Gillespie, Illinois: all about it
Trivia, Facts and Useful Information
Elevation: 663 ft (202 m). Population 3,319(2010).
Time zone: Central (CST): UTC minus 6 hours. Summer (DST) CDT (UTC-5).
Gillespie is a city in Macoupin county; see this Map of Gillespie.
The History of Gillespie
The first inhabitants of what is now Illinois, arrived when the ice sheets retreated some 11,000 years ago, at the end of the last Ice Age. These Paleoindians were the ancestors of the modern Kickapoo, Illinois and Miami natives that were the historic natives encountered by the first European explorers in the mid 1600s.
France claimed the region as part of "New France" (now Canada) but lost it to Britain during the Seven Year War (1763). The independence of America (1776) saw the land change hands again; it became a territory of the U.S.
The first settlers arrived to this part of the prairies the mid 1810s and early 1820s, around the time that Illinois gained statehood (1818). The first settler in this region was John Woods, who came from Virginia in 1817. Macoupin County was established in 1829 and was named after Macoupin Creek (the word is a Miami-Illinois term for the American lotus Nelumbo lutea).
The original community was known as"Prairie Farm" but changed to Gillespie in 1854. The town was platted in 1851 in advance of the arrival of the Chicago & Alton Railroad.
The name Gillespie
Named for Judge Joseph Gillespie (1809-1885) an Illinois state politician who founded the Illinois Republican Party, was representative in the local Legislature and Senator in the Illinois Senate.
Gillespie is the Anglicised form of "Mac Gille Easbuig" (Scottish Gaelic for "servant of the bishop").
Originally a farming community, the discovery of coal led to an influx of European migrants to work in the mines during the 1880s.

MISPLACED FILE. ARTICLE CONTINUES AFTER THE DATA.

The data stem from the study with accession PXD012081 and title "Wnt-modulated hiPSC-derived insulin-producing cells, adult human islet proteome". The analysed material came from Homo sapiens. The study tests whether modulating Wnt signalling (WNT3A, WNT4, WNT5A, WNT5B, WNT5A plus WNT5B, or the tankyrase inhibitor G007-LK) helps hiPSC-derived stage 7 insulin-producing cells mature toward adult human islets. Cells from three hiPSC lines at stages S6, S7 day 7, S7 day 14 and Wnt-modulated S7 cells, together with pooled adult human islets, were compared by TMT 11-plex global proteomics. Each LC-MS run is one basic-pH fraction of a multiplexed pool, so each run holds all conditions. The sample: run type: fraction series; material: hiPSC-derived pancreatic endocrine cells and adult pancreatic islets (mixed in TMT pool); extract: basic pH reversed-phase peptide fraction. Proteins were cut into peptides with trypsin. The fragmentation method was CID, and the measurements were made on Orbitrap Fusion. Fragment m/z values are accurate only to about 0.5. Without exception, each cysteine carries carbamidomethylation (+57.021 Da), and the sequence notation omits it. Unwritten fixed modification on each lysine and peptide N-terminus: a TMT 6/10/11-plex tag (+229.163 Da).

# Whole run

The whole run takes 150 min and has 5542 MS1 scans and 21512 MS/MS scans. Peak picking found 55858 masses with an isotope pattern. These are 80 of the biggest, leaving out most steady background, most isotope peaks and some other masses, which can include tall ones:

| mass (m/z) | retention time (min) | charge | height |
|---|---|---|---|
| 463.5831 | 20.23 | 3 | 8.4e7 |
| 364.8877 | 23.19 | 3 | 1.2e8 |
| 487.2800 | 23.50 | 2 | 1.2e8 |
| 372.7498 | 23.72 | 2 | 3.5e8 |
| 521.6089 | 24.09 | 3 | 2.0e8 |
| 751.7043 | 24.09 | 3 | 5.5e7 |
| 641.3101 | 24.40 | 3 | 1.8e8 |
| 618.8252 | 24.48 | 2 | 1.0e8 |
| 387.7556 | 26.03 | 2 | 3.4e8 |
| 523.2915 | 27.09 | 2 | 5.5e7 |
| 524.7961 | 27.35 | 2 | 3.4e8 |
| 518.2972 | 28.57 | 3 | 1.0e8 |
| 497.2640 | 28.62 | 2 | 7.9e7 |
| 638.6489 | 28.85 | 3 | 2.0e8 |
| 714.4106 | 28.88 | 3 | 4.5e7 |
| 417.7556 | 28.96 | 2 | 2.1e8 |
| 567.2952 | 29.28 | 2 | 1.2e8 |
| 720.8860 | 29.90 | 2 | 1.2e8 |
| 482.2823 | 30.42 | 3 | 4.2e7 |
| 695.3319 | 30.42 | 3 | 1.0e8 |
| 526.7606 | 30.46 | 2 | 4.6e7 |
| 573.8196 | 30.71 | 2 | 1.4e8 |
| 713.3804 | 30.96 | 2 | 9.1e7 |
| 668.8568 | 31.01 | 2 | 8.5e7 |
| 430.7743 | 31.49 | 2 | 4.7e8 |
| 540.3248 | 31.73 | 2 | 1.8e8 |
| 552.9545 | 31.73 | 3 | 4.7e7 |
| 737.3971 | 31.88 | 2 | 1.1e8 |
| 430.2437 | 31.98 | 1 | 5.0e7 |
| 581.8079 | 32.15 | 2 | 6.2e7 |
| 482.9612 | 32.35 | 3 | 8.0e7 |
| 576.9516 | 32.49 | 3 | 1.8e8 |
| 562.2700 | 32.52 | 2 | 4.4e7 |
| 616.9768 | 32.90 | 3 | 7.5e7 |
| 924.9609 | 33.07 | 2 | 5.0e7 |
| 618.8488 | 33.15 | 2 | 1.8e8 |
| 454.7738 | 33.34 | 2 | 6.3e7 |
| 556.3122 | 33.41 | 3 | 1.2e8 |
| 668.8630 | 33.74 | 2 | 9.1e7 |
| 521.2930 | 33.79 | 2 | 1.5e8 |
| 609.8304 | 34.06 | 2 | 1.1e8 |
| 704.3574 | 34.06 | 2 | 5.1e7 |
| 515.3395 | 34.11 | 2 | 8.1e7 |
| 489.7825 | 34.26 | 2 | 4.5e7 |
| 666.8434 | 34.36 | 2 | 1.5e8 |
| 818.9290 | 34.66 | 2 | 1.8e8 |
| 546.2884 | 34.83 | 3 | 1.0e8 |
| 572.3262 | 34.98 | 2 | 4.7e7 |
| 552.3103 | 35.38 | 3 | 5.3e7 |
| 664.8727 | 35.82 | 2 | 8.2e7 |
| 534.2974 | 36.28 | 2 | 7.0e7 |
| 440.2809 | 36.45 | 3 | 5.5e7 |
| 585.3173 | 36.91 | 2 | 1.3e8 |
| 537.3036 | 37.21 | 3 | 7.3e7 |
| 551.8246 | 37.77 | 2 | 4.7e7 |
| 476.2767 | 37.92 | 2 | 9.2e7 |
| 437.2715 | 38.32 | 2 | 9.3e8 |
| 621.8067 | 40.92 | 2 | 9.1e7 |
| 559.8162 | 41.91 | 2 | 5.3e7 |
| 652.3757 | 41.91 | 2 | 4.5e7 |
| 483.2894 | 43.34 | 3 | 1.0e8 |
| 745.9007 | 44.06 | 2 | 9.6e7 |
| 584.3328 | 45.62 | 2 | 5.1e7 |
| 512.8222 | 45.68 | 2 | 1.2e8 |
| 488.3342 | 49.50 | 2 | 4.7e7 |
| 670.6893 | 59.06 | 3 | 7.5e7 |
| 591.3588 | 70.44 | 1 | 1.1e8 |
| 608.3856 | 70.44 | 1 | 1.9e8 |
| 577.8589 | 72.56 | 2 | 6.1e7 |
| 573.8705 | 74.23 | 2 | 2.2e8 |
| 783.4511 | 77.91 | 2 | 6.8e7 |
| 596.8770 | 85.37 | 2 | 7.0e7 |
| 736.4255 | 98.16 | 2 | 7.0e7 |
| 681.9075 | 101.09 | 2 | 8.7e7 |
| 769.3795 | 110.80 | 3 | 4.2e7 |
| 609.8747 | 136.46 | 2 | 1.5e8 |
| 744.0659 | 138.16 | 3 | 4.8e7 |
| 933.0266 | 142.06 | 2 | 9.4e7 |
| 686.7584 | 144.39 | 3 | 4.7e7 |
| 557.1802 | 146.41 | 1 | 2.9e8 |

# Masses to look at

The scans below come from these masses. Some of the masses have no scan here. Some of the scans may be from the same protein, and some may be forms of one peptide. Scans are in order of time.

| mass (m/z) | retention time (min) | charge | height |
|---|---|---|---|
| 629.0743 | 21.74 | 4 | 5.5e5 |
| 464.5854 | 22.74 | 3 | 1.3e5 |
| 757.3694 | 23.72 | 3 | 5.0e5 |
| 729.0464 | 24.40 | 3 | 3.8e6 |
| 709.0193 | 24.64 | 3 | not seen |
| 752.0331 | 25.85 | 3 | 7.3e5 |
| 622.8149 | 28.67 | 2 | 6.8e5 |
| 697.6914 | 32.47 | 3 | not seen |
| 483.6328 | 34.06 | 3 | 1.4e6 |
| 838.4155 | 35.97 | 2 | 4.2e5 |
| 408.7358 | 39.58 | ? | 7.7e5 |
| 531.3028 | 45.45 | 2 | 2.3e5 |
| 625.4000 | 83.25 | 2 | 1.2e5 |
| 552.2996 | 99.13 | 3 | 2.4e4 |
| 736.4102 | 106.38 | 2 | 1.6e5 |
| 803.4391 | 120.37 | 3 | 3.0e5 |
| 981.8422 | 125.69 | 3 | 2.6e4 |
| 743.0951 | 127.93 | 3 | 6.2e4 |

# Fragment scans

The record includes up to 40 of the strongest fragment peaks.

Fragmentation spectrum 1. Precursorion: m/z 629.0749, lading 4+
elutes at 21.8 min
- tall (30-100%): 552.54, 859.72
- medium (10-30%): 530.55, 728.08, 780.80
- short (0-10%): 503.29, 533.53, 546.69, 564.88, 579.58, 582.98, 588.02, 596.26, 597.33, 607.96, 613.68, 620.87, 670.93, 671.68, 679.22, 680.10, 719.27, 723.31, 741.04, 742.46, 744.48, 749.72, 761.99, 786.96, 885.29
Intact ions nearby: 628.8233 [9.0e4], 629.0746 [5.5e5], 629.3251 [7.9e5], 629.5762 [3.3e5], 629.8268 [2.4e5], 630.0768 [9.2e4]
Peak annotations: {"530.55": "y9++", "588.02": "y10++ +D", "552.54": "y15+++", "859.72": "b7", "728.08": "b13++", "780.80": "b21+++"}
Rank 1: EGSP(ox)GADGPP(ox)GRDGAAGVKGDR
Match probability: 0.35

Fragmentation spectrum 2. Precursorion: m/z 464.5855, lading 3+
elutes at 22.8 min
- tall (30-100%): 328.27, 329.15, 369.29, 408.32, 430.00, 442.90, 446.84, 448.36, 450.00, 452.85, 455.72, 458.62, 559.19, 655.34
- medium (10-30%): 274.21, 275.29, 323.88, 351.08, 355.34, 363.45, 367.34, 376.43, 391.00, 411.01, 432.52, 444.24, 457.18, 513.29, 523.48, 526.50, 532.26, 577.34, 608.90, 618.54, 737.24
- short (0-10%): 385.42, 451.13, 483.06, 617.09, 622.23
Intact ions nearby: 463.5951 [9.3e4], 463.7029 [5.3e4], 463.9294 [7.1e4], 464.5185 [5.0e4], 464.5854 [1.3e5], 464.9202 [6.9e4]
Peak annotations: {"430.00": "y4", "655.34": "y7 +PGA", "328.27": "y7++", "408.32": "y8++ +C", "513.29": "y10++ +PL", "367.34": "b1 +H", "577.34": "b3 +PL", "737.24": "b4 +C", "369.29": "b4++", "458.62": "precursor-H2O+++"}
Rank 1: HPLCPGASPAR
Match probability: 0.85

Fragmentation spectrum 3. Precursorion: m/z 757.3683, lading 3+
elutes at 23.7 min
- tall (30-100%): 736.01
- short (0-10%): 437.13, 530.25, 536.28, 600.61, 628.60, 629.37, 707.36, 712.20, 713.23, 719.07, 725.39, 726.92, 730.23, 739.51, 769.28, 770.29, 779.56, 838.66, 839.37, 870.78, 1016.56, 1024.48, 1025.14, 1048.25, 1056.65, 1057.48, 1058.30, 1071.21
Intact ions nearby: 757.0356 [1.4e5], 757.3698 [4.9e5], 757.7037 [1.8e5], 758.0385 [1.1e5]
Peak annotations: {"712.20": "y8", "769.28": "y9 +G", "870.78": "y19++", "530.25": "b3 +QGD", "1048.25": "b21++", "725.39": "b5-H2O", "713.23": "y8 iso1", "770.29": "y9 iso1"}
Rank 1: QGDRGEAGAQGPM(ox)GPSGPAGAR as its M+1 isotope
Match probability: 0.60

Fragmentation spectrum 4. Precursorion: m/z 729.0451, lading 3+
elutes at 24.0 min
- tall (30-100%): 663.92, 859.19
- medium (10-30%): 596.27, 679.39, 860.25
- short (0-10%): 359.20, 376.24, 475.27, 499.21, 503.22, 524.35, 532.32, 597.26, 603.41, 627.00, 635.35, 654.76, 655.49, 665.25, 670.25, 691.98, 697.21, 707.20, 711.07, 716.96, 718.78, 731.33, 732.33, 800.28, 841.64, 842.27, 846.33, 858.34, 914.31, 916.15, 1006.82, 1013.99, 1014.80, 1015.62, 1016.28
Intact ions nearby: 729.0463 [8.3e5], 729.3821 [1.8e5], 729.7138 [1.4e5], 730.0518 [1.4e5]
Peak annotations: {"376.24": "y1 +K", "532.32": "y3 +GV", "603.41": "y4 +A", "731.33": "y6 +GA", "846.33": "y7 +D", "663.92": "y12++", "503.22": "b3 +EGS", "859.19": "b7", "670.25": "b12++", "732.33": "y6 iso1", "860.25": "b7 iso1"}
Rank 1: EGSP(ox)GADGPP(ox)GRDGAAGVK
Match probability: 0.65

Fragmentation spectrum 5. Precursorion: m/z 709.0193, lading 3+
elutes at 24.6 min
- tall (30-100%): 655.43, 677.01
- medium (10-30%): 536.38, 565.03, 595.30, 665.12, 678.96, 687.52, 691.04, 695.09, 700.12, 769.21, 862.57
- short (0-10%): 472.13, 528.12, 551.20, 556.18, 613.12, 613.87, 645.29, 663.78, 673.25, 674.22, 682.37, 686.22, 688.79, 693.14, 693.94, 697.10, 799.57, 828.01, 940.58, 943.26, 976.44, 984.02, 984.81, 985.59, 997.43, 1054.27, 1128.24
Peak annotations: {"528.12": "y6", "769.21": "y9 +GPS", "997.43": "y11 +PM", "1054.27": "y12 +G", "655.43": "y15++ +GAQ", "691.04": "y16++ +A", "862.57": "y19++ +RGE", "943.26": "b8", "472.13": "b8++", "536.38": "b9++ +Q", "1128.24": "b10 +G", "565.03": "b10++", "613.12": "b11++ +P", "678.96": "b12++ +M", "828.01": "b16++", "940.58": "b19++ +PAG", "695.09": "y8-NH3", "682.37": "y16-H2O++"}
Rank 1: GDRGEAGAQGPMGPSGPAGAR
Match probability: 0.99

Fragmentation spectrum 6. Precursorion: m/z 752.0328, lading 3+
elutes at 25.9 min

Route 66 was aligned through the city in 1926 but only four years later it was moved eastwards through Litchfield and therefore it bypassed Gillespie.
Gillespie, its Hotels and Motels
Lodging & accommodation in Gillespie
> > Book your hotel in neighboring Staunton
More Accommodation near Gillespie on Route 66
See some more hotels & motels nearby
Hotels further East, in Illinois
On Main US 66
Hotels, Westwards in Missouri
>> Check out the RV campground nearby, Springfield
Gillespie's climate is a "humid continental type", its summers are humid, long and hot. Its winters are short, very cold, with a lot of snow and quite windy.
Its average yearly temperature is around 52.4 °F (11.3°C). The winter averages (Jan) are: low 21°F (-6°C) and high 35°F (1.7°C). The average summer (Jul) high is 86°F (30°C), and a low is 68°F (20°C).
Snow falls during more than 4 months with an average snowfall of 22 inches (56 cm) yearly. Precipitation is 35.3 in. (895 mm) per year.
The are around Gillespie may get around 7 tornado strikes each year.
Tornado Risk: learn more about the Tornado Risk on US 66.
Map of Route 66 through Gillespie in Illinois
See the alignment of US 66 in this town, on our Illinois Route 66 Map, it has the complete alignment across the state with all the towns along it.
Route 66 in Illinois: Historic Route 66 in Gillespie
Route 66 across Illinois
Read this detailed description of Route 66 in Illinois.
Below we provide More information on US 66 in Gillespie (the 1926-30 alignment).
Route 66 is listed in the National Register of Historic Places on two segments of the 1926 alignment: in Auburn and from Girard to Nilwood.
Gillespie: classic US 66 Sights
Landmarks and Attractions
Getting to Gillespie
Drive to Gillespie along State Highway 4, which is the 1926-30 Route 66 U.S. Or come from I-55 and Historic Route 66 further east along IL-16 from Litchfield.
Enter the town along Springfield Road from Carlinville (IL-4), which meets IL-16 on the north side of the town, then turn right along E Elm St. and finally, left along the town's main street, Macoupin St.
To your left (101 Macoupin St) is a monument crowned by an eagle (street view) it is next to the City Government Office.
Keep eastbound and don't miss the Historic Route 66 sign to your left, on the NW corner of Walnut and Macoupin:
Historic Route 66 sign in Gillespie, Illinois
On the next block, to your left, is the Coal Museum (more on coal further down: it is an important part of Gillespie's history):
Illinois Coal Museum at Gillespie
121 S Macoupin St., Gillespie
The Illinois Coal Museum At Gillespie has collections and exhibits that stimulate the appreciation and knowledge of role of coal mining in Illinois.
To your right, Across the street, on the SW corner of W Chestnut and Macoupin St. is a Route 66 Mural
Michelle’s Pharmacy Mural
120 S Macoupin St, Gillespie
The mural is painted on the pharmacy's east facade facing W Chestnut St. It depicts the old Dippolds Drug Store and a statue of a "Doughboy" a World War I American soldier and a 1920s car with Route 66's shield in the middle next to a "Welcome to Gillespie Illinois" greeting.